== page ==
The terrain is easy to follow. Some rocks, of course, but not enough that I couldn’t jog over them with minimum risk.

There’s very little moonlight, unfortunately, due to the overcast sky.

Primarily, I want to get past this section. I’m also considering visiting the nearest town, Kearny.

It’s off the trail, but they say it’s a friendly place.

*The* friendliest place on the AZT, actually. I wonder what that means.

As the night takes hold, all moon and star light, even the reflective light from the clouds, disappears - the headlamp is enough.

The trail bends around the mountains in an unexpected direction, and I’m no longer sure I’ll be able to find a reasonable place to camp.

Before the night began, I did come across some low spots at the base of the hills with patches of green grass - I could have set up camp there. Now, of course, the trail is winding through rocks, heading uphill, with no flat spots in sight.

I’m not concerned, though. The last night hike was precarious and walking into water. This time, it’s a clear path and weaving through hills. It was overcast, but there’s no forecast for rain.

I’ve read online that a place in Kearny allows you to camp in town for free, so I'm going to try to find my way there.

When the trail leaves the mountains, the clouds take over completely, and it’s quite dark. There’s a river nearby, but the trail is a sandy road, without puddles.

I walk by several houses; it's a residential area within municipal limits - you can tell from the garbage cans at the end of the driveway. If we were truly out in the country, there would be no garbage service. It seems I probably shouldn’t be speaking loudly to fictional characters anymore.

There’s a family having a party. I wonder if they have Christmas cookies.
This might take a while

The train tracks that run along the river don’t seem to be used, but as I come to a bridge, there are signs indicating safety procedures for some train traffic.

Up the hill, there’s a spigot with potable water. As I get there, I feel drops of rain. The spigot is attached to a work yard of some sort, and cars roll by every once in a while. The street light turns on and off every couple of minutes with no apparent pattern.

It’s areas like these that are the creepiest. A small sign of civilization, but during a rainy night, it’s essentially abandoned. I could get back on the trail, but I don’t know what I’m headed into.

On to Kearny, and a fairly long road walk.
The walk is fine, but an unexpected feeling hits me.

It’s not physical exhaustion, but emotional exhaustion. With some signs of civilization, I feel the sting of loneliness. It’s odd, because it’s not something I feel in normal life, or in the wilderness.

But out here, in the middle of a small town, nowhere American paved road, it creeps up on me, as the rain starts to pick up.

I’m disappointed, because I’ve been looking forward to eating some pizza in town, but by the time I reach town, everything will be closed.

The rain comes down harder. It’s now a full on rain storm. Fortunately, the rain is vertical, not horizontal, and it’s not below freezing.

I’m still hopeful to get there in time, but there is no coverage, so no opportunity for an Uber or a cab.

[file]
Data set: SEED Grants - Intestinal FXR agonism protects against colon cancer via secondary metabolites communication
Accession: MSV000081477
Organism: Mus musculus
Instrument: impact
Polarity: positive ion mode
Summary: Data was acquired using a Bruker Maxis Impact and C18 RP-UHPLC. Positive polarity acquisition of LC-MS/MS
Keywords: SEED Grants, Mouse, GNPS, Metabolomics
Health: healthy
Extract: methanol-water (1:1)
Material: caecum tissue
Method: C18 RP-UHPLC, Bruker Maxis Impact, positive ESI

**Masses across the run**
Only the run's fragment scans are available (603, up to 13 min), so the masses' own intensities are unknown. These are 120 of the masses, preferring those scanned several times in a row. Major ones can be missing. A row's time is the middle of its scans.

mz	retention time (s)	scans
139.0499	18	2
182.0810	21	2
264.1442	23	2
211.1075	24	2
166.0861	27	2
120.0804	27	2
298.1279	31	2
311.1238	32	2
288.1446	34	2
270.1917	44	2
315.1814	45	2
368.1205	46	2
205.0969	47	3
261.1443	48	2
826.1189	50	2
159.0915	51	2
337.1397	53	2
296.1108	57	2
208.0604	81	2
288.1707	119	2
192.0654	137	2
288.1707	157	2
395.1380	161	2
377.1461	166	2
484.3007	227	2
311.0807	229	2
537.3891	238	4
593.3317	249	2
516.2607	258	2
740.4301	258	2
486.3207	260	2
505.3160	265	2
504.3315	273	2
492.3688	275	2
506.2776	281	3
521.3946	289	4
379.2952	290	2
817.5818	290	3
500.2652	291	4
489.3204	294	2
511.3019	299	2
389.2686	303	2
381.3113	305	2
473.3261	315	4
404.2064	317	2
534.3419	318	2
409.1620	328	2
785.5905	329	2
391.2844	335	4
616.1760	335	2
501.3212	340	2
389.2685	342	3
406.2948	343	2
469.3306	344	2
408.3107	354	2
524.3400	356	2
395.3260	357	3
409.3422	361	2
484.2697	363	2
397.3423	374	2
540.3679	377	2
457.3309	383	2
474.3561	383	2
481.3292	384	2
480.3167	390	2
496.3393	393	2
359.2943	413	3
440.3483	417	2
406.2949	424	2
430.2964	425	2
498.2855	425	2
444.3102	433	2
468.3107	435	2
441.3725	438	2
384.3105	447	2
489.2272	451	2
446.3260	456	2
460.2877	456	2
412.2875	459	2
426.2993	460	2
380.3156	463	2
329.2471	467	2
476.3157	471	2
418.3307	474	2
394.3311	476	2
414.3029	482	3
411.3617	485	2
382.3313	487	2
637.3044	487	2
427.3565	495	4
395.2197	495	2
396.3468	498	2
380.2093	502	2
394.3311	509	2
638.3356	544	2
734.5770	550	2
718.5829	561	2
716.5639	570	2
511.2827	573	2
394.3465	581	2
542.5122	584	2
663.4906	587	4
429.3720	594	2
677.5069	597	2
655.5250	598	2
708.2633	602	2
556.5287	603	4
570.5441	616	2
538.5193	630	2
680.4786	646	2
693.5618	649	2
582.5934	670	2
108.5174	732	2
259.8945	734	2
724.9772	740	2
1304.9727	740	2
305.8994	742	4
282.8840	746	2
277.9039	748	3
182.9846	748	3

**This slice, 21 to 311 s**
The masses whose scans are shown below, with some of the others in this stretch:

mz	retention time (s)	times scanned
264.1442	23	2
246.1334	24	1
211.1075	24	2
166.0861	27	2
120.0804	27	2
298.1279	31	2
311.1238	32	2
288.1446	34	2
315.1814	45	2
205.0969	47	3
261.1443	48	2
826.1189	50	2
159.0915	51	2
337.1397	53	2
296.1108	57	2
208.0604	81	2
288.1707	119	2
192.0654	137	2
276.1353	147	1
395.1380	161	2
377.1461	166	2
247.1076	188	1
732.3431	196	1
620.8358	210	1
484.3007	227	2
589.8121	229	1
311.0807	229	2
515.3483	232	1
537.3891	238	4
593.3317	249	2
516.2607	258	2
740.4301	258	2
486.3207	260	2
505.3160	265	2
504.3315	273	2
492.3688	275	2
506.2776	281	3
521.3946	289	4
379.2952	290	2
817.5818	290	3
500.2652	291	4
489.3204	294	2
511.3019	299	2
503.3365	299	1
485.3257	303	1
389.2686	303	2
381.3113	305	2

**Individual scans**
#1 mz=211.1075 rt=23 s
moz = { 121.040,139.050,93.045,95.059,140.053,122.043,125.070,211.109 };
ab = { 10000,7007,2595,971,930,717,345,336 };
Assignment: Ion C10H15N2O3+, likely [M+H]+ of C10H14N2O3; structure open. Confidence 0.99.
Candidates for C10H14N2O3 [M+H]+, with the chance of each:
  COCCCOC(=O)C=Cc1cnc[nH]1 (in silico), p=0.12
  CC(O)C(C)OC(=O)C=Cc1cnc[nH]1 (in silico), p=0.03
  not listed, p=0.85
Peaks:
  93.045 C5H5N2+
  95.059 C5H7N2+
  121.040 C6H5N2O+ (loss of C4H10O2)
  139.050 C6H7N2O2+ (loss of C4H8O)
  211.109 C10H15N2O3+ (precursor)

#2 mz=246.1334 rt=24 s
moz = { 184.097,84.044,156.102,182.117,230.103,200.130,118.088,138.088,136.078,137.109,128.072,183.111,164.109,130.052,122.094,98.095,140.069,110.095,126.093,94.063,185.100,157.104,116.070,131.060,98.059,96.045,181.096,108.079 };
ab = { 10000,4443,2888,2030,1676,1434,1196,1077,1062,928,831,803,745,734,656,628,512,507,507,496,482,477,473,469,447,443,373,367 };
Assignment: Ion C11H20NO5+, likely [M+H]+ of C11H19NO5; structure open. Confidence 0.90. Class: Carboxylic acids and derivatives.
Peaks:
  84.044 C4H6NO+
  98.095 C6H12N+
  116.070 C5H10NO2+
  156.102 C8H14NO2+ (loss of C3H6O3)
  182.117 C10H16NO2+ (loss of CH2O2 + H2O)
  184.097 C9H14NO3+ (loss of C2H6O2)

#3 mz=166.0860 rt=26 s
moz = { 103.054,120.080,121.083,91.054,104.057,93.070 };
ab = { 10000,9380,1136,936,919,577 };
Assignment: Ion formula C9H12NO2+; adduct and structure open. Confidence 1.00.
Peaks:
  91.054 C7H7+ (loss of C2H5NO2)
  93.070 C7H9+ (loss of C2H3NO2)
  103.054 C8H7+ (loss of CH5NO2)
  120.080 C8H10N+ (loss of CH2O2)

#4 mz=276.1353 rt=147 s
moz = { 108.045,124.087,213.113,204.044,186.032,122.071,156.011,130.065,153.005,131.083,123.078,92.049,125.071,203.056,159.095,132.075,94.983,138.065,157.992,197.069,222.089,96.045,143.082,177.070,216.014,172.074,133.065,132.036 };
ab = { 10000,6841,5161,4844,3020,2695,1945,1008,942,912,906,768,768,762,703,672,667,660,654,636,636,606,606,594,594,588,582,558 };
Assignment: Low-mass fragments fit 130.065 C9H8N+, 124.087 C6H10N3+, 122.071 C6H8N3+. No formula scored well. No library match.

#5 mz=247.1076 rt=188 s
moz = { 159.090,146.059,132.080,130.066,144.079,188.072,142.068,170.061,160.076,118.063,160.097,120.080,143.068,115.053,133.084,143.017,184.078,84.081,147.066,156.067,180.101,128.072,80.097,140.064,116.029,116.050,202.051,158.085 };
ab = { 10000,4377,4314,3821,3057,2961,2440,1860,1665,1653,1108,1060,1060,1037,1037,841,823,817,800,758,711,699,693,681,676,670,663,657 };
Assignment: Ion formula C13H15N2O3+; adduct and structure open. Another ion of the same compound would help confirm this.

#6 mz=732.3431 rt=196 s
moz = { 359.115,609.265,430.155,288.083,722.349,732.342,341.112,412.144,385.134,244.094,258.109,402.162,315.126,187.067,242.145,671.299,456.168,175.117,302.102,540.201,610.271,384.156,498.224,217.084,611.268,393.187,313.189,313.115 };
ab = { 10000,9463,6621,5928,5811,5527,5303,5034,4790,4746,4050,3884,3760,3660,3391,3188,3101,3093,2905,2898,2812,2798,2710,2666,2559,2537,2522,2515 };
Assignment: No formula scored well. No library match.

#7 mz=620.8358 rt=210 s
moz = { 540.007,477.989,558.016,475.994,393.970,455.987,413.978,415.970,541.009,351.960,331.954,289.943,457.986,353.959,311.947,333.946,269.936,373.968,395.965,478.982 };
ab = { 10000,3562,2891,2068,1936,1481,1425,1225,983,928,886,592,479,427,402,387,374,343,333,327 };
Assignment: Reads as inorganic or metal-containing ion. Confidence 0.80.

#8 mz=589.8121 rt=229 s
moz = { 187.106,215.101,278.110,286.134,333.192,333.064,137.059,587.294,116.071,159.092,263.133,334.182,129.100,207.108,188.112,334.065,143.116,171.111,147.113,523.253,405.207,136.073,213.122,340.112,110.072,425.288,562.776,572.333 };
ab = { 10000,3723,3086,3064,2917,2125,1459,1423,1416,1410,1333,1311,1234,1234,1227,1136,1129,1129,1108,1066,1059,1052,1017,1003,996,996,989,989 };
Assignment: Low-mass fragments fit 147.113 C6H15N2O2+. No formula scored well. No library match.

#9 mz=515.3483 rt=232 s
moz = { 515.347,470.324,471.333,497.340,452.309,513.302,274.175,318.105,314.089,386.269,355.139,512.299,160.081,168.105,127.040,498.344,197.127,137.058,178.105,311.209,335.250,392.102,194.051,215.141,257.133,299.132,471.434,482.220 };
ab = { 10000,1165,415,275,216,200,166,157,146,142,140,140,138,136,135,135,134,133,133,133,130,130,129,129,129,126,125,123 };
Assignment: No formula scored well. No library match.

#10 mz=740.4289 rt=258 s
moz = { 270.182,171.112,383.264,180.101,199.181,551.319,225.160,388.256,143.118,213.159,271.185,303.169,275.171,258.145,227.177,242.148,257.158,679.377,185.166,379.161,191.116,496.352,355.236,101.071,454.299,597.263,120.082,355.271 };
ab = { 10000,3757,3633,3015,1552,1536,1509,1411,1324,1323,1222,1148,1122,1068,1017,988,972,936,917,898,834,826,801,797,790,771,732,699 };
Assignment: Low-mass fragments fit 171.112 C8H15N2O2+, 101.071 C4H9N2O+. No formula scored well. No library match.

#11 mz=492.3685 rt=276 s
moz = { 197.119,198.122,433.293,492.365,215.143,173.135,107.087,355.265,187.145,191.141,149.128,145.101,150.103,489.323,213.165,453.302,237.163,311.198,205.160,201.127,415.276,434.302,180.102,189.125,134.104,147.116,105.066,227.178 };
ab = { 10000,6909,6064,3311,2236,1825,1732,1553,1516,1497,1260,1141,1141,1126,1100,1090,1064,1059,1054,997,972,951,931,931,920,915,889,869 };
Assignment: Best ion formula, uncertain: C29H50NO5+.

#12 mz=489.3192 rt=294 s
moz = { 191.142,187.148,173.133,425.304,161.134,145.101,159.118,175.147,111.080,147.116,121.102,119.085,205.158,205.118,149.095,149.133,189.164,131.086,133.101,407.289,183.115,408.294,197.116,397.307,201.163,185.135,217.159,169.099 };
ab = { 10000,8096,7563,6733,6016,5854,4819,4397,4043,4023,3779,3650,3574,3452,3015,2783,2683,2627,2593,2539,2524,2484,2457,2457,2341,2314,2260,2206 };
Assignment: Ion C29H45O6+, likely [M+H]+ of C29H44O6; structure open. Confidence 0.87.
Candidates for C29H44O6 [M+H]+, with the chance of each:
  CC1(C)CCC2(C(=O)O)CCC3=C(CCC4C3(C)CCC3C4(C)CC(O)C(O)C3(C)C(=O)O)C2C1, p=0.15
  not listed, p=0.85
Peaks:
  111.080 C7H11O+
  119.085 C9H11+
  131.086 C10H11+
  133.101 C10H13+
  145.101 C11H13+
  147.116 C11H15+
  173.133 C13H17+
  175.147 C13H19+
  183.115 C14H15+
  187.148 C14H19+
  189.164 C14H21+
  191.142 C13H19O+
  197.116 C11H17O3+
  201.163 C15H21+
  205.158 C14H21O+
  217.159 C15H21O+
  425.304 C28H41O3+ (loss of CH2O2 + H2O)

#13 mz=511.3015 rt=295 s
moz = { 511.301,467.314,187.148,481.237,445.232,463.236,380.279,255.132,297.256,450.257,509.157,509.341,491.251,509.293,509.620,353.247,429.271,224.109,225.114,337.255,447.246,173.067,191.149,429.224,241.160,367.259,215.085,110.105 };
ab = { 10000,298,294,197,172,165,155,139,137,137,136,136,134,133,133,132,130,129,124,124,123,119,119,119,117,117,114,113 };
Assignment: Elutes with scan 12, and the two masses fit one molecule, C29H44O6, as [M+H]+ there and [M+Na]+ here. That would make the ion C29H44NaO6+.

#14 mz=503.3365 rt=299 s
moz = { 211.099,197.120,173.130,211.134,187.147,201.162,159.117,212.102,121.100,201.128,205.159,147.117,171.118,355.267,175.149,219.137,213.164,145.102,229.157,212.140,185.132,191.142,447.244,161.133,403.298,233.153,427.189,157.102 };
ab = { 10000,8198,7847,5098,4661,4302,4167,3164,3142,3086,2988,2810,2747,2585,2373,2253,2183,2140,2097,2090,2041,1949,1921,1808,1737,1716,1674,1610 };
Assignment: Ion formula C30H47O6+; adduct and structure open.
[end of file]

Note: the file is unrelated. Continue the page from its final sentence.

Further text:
So I try to hitch.

In the pouring rain, in the pitch black dark, in a lone figure in a black hooded jacket with his thumb out on a country road.

I wonder how many people are scared just seeing me on the side of the road. Some pull to the other side of the road as the pass by, even though there was plenty before they moved.

I eventually get a small amount of data coverage, and it seems the pizza shop delivers to the bridge I passed earlier, for a $10 charge.

I call.

Hey. I’d like to get a pizza delivered. However, can I get a ride back to the restaurant with the delivery person?

“Uh. I have to call the owner and see if we can do that.”

I don’t see the problem. It’s an amortized solution.

I don’t say that.

But I do get a call from the owner. They’re going to come pick me up and bring me back to town.

I guess that’s the friendliness of Kearny.

I really appreciate it. It was going to take me another 2 hours to get there, and by that time it would be close to midnight.

A big white truck pulls over, and I get in. The pizza shop owners are pleasant people, and upon arrival in town, I order a full pizza.
Happiness on a tray

I’m happy about the pizza.

When I’m finished, the owner takes me to a place where I can camp.

The rain is still coming down, so they say I can stay in an open garage.

I thank them, and set up my sleeping kit. It’s strange. Being in town, but with no good place to sleep, and no bathroom, I feel the sting of loneliness again.

In the daytime, I probably wouldn’t feel so ostracized. It’s probably the night, and the lack of any moon or star lights, and the continual switch between drizzle and downpour.

I get a glimpse, just a glimpse, of what it’s like to be homeless. Homeless around people that have resources to give you just enough to keep dry, but not enough to feel like you belong.

Don’t get me wrong, I appreciate what I’ve been given. Digging a cat hole behind a wall, however, within view of street lights, feels much different.

It slaps you in the face with the notion: there’s no place for you here.

This must be what they mean when they say the trail is hard.

The dust from the garage is thick, and it’s hard to breathe. Not much sleep is happening tonight.

It’s only one night, though. For some people, it’s life.